Alexandra Duncan

Science Fiction. Fantasy. Feminism.

HANDCRAFTS AND STRANGE MNEMONICS

As you may have noticed from my "What am I dabbling in today?" box, lately I've been crocheting like a fiend. For my handicraft-handicapped friends and relatives, crocheting is not, in fact, the same as knitting. I've never had the manual dexterity to knit, but crochet I can manage. It only requires one hook, rather than two knitting needles. Twice as simple! If you're like me and depend on convoluted sets of mnemonic devices to get you through the day, just think of Captain Hook, give him a French accent, then imagine him saying, "Je suis Capitaine Crochet!" Here are some of the projects I've been working on over the past few weeks:

POST-APOCALYPTIC FINGERLESS GLOVES
I can't help but feel like an extra in a Mad Max movie when I wear these. FLAPPER HAT
This hat was originally meant to be a present for Jeremy, but it looked really weird on his head, so I stuck a rosette on it and claimed it for my own.

MANLY GREEN HAT
My second attempt at a hat for Jeremy faired better.
BLUE WOOL SCARF PREMIE HAT
Our friend's daughter came two months early. She's still in the Neonatal Intensive Care Unit, but her prognosis is good. I made this hat for her.

SCARF-IN-PROGRESSI learned how to crochet in college, when I was working at a job with the ungodly hours of midnight to 5 a.m. My fellow night owls and I took up any hobby we could to keep us awake into the wee hours of the morning. I learned to crochet, others to knit. One of my coworkers spent the dull hours of his shift making chain mail. Five years ago, at that job, I felt the first inkling of the satisfaction only making something with your own hands can provide. I went on a sewing jag for a while, making a full Renaissance festival costume and a quilt, then coming back to crochet the next winter.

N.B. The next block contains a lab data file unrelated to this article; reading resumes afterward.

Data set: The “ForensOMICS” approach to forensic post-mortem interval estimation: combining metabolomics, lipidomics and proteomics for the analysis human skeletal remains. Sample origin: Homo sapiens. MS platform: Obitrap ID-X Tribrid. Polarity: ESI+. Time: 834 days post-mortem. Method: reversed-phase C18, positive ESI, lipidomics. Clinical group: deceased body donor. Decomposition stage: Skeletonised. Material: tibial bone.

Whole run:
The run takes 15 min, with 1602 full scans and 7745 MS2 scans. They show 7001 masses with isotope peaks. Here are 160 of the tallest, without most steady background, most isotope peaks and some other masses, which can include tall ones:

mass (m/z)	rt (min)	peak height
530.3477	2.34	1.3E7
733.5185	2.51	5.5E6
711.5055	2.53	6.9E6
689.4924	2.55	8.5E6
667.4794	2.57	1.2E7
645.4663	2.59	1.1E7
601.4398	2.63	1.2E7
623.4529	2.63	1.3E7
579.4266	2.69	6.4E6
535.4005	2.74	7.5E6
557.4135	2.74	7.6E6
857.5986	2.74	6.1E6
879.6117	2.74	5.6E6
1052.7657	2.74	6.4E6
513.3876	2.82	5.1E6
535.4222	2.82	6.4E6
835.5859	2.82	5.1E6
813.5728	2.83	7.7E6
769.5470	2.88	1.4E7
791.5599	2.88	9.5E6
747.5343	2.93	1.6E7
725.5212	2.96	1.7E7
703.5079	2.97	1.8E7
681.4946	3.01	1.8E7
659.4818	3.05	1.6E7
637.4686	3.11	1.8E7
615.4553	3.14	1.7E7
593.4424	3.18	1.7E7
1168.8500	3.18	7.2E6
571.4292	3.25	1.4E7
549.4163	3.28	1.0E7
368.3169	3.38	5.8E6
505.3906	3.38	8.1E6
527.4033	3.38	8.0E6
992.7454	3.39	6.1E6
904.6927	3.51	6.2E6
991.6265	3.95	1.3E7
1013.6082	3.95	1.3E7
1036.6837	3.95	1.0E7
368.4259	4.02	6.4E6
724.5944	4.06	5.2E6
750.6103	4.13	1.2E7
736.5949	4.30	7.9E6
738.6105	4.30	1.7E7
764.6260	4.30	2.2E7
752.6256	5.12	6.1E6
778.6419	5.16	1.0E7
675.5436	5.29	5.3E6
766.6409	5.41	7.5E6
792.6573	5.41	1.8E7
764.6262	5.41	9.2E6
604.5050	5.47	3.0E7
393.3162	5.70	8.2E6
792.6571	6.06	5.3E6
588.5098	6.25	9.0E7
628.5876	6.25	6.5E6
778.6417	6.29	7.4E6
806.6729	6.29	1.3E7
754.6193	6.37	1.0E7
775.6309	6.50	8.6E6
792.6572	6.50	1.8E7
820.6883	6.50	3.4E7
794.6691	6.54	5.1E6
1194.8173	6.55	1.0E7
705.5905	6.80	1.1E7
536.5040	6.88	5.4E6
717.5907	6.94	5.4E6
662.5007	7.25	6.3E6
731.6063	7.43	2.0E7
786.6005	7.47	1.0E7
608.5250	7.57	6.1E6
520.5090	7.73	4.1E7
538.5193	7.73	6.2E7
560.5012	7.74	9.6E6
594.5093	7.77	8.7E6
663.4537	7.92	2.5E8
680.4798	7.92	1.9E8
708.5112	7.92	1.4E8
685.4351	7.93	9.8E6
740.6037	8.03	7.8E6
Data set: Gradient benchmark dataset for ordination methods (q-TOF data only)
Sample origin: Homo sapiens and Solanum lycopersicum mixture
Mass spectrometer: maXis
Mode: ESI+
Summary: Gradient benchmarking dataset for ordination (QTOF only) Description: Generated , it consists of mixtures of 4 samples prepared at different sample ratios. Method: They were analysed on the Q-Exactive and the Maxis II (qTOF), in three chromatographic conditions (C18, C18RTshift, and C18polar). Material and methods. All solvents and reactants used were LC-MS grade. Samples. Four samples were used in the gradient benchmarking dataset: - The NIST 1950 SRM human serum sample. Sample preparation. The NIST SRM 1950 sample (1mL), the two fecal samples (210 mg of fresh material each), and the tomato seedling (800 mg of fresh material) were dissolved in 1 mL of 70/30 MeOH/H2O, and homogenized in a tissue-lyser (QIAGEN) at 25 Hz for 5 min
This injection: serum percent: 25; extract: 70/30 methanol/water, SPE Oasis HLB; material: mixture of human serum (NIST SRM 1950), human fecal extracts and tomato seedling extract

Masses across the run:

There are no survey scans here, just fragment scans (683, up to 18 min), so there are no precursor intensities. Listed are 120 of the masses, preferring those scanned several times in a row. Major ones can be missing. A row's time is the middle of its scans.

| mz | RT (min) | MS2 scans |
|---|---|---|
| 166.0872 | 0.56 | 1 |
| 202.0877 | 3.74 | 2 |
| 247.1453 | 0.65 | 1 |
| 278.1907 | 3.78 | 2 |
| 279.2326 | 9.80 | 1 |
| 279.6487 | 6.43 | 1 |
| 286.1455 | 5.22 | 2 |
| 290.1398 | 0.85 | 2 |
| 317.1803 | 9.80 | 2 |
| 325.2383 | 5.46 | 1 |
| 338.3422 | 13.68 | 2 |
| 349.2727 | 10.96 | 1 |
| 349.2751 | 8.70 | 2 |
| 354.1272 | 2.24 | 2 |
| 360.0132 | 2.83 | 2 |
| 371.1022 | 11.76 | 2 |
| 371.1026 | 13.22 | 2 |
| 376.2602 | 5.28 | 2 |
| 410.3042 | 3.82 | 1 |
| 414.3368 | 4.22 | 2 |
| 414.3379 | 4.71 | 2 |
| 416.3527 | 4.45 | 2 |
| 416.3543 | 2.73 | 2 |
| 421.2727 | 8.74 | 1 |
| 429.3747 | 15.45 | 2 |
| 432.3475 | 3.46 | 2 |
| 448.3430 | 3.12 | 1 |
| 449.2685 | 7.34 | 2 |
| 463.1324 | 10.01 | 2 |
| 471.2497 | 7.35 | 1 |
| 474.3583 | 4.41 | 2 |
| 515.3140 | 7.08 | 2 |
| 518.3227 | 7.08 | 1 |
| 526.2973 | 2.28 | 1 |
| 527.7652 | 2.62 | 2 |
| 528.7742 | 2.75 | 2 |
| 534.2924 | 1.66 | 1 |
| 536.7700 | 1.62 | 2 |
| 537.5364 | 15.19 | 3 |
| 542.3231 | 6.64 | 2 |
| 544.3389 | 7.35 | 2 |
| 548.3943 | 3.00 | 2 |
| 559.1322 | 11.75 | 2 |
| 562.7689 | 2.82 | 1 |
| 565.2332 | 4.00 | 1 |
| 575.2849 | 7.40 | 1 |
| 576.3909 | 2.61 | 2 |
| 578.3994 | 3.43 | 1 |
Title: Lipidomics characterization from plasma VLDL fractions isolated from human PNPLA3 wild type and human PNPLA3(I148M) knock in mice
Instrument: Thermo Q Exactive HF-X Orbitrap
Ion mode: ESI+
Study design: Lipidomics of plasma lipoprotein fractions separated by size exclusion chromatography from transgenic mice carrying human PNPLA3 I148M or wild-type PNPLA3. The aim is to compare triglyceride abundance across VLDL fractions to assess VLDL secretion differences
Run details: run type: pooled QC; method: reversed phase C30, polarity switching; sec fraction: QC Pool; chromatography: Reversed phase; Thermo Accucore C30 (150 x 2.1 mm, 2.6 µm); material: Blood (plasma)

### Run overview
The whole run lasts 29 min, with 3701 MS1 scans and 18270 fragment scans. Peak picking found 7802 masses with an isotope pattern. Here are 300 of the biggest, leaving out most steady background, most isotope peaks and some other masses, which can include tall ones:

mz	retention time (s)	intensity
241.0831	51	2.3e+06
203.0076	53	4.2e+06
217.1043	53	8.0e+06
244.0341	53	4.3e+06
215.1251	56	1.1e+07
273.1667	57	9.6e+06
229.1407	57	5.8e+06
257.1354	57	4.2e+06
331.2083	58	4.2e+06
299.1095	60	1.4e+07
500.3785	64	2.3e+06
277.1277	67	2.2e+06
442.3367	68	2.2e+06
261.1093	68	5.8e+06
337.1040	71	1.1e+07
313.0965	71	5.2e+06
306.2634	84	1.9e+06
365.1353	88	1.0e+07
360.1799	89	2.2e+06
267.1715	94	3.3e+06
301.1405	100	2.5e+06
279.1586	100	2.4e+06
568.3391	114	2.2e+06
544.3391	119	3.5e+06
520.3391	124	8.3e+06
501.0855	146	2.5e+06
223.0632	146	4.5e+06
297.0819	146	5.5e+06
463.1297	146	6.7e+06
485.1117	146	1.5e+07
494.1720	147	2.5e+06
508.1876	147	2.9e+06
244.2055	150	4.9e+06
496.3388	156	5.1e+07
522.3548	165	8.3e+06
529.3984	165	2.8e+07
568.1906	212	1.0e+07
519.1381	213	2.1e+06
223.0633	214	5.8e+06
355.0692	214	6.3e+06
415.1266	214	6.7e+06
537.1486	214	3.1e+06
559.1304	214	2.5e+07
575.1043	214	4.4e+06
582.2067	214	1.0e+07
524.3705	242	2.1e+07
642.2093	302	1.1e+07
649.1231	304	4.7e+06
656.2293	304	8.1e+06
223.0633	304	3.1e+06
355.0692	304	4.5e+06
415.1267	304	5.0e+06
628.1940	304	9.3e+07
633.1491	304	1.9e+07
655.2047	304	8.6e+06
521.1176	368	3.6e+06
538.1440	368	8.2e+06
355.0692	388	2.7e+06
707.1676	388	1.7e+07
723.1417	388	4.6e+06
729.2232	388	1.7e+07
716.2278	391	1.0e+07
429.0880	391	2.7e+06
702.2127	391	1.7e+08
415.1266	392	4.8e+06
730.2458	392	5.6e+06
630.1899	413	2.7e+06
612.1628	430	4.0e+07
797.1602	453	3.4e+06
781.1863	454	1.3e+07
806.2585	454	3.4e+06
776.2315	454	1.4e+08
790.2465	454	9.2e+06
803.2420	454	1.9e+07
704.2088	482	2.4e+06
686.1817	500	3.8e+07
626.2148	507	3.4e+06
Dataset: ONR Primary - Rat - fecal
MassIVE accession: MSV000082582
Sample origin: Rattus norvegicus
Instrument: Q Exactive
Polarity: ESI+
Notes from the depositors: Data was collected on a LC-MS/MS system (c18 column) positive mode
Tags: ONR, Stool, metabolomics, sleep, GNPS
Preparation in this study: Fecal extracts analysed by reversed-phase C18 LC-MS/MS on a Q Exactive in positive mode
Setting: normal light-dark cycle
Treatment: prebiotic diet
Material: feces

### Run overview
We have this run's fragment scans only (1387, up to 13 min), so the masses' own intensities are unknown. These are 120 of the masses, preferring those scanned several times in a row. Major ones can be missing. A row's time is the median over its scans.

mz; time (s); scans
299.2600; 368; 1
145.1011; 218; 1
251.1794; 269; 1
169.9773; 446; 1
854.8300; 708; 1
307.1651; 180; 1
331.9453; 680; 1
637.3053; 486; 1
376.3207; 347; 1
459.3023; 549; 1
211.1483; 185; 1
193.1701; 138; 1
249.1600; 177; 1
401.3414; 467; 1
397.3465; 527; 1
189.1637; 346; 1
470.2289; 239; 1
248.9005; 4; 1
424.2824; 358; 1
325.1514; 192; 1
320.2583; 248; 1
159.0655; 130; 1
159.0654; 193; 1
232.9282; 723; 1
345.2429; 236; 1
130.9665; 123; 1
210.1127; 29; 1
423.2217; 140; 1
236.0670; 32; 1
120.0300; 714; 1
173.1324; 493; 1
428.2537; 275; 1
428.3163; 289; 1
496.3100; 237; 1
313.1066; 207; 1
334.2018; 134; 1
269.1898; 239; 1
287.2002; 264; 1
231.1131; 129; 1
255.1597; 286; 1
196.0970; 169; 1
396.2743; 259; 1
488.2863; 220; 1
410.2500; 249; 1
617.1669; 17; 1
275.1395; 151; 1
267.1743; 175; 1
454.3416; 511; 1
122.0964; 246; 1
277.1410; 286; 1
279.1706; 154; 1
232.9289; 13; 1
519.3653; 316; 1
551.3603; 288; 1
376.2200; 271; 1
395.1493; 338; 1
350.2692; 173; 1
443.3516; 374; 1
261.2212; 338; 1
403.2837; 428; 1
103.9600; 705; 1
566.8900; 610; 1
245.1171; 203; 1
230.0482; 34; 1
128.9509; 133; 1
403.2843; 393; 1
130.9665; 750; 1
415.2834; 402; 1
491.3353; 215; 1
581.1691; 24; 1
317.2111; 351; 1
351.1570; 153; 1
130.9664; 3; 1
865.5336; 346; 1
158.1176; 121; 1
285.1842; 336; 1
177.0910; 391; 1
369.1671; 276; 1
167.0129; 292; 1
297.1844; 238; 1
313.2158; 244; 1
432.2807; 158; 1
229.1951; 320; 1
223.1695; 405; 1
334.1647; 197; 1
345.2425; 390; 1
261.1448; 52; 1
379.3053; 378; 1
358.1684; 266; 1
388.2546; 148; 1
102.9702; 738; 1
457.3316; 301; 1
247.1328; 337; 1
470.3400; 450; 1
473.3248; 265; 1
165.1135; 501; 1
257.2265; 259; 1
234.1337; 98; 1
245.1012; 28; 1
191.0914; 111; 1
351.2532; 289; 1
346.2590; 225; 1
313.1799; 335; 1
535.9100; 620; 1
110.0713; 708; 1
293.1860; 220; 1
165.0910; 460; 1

Since then, I've seen a resurgence of interest in all kinds of handcrafts, from crochet to quilting, especially among we 20-somethings. Crafts have evolved from grandma's pastime to a staple of counterculture, perhaps because they fell out of favor so long that knowing how to knit or embroider became a rarity. Handcrafts are cool; take the Stitch 'n Bitch series of books, which introduce knitted i-Pod cozies and crocheted "anarchy irony" hats to their 20-something and 30-something readership, or the article in the January 2007 issue of Craft magazine on knit graffiti. For that matter, take the very existence of Craft and Make magazines, which combat the Wal-Mart pre-fab mentality with a rabid gusto for doing things yourself (and well).

But more than a simple and unlikely form of rebellion, I think my generation's newfound fascination with craft is tied to our evolving interest in sustainability, and an understanding that we can't and won't always be able to order our goods from offshore sweatshops. I have to admit that most people my age are probably so wrapped up in Halo 3 and Youtube, such issues haven't yet blipped across their radar screen. But my town is one of the few cities I've stayed where living consciously is a way of life. I feel lucky to be part of a community where people my age care about where their food and clothes come from, how to make the food they eat, supporting small businesses in their neighborhoods, and generally taking care of the place where they live.

Handy links for sustainable crafting:
Stitch 'n Bitch Groups Worldwide - http://www.stitchnbitch.org/snb_groups.htm
Find a badass knitting group in your hometown.

Make magazine - http://www.makezine.com/
Taking DIY to another plane of existence.

Craft magazine - http://www.craftzine.com/
Make's new little sister.

Knitta, Please - http://www.knittaplease.com/KNITTA_PLEASE.html
The confederacy of knitters responsible for "tagging" urban areas with their projects.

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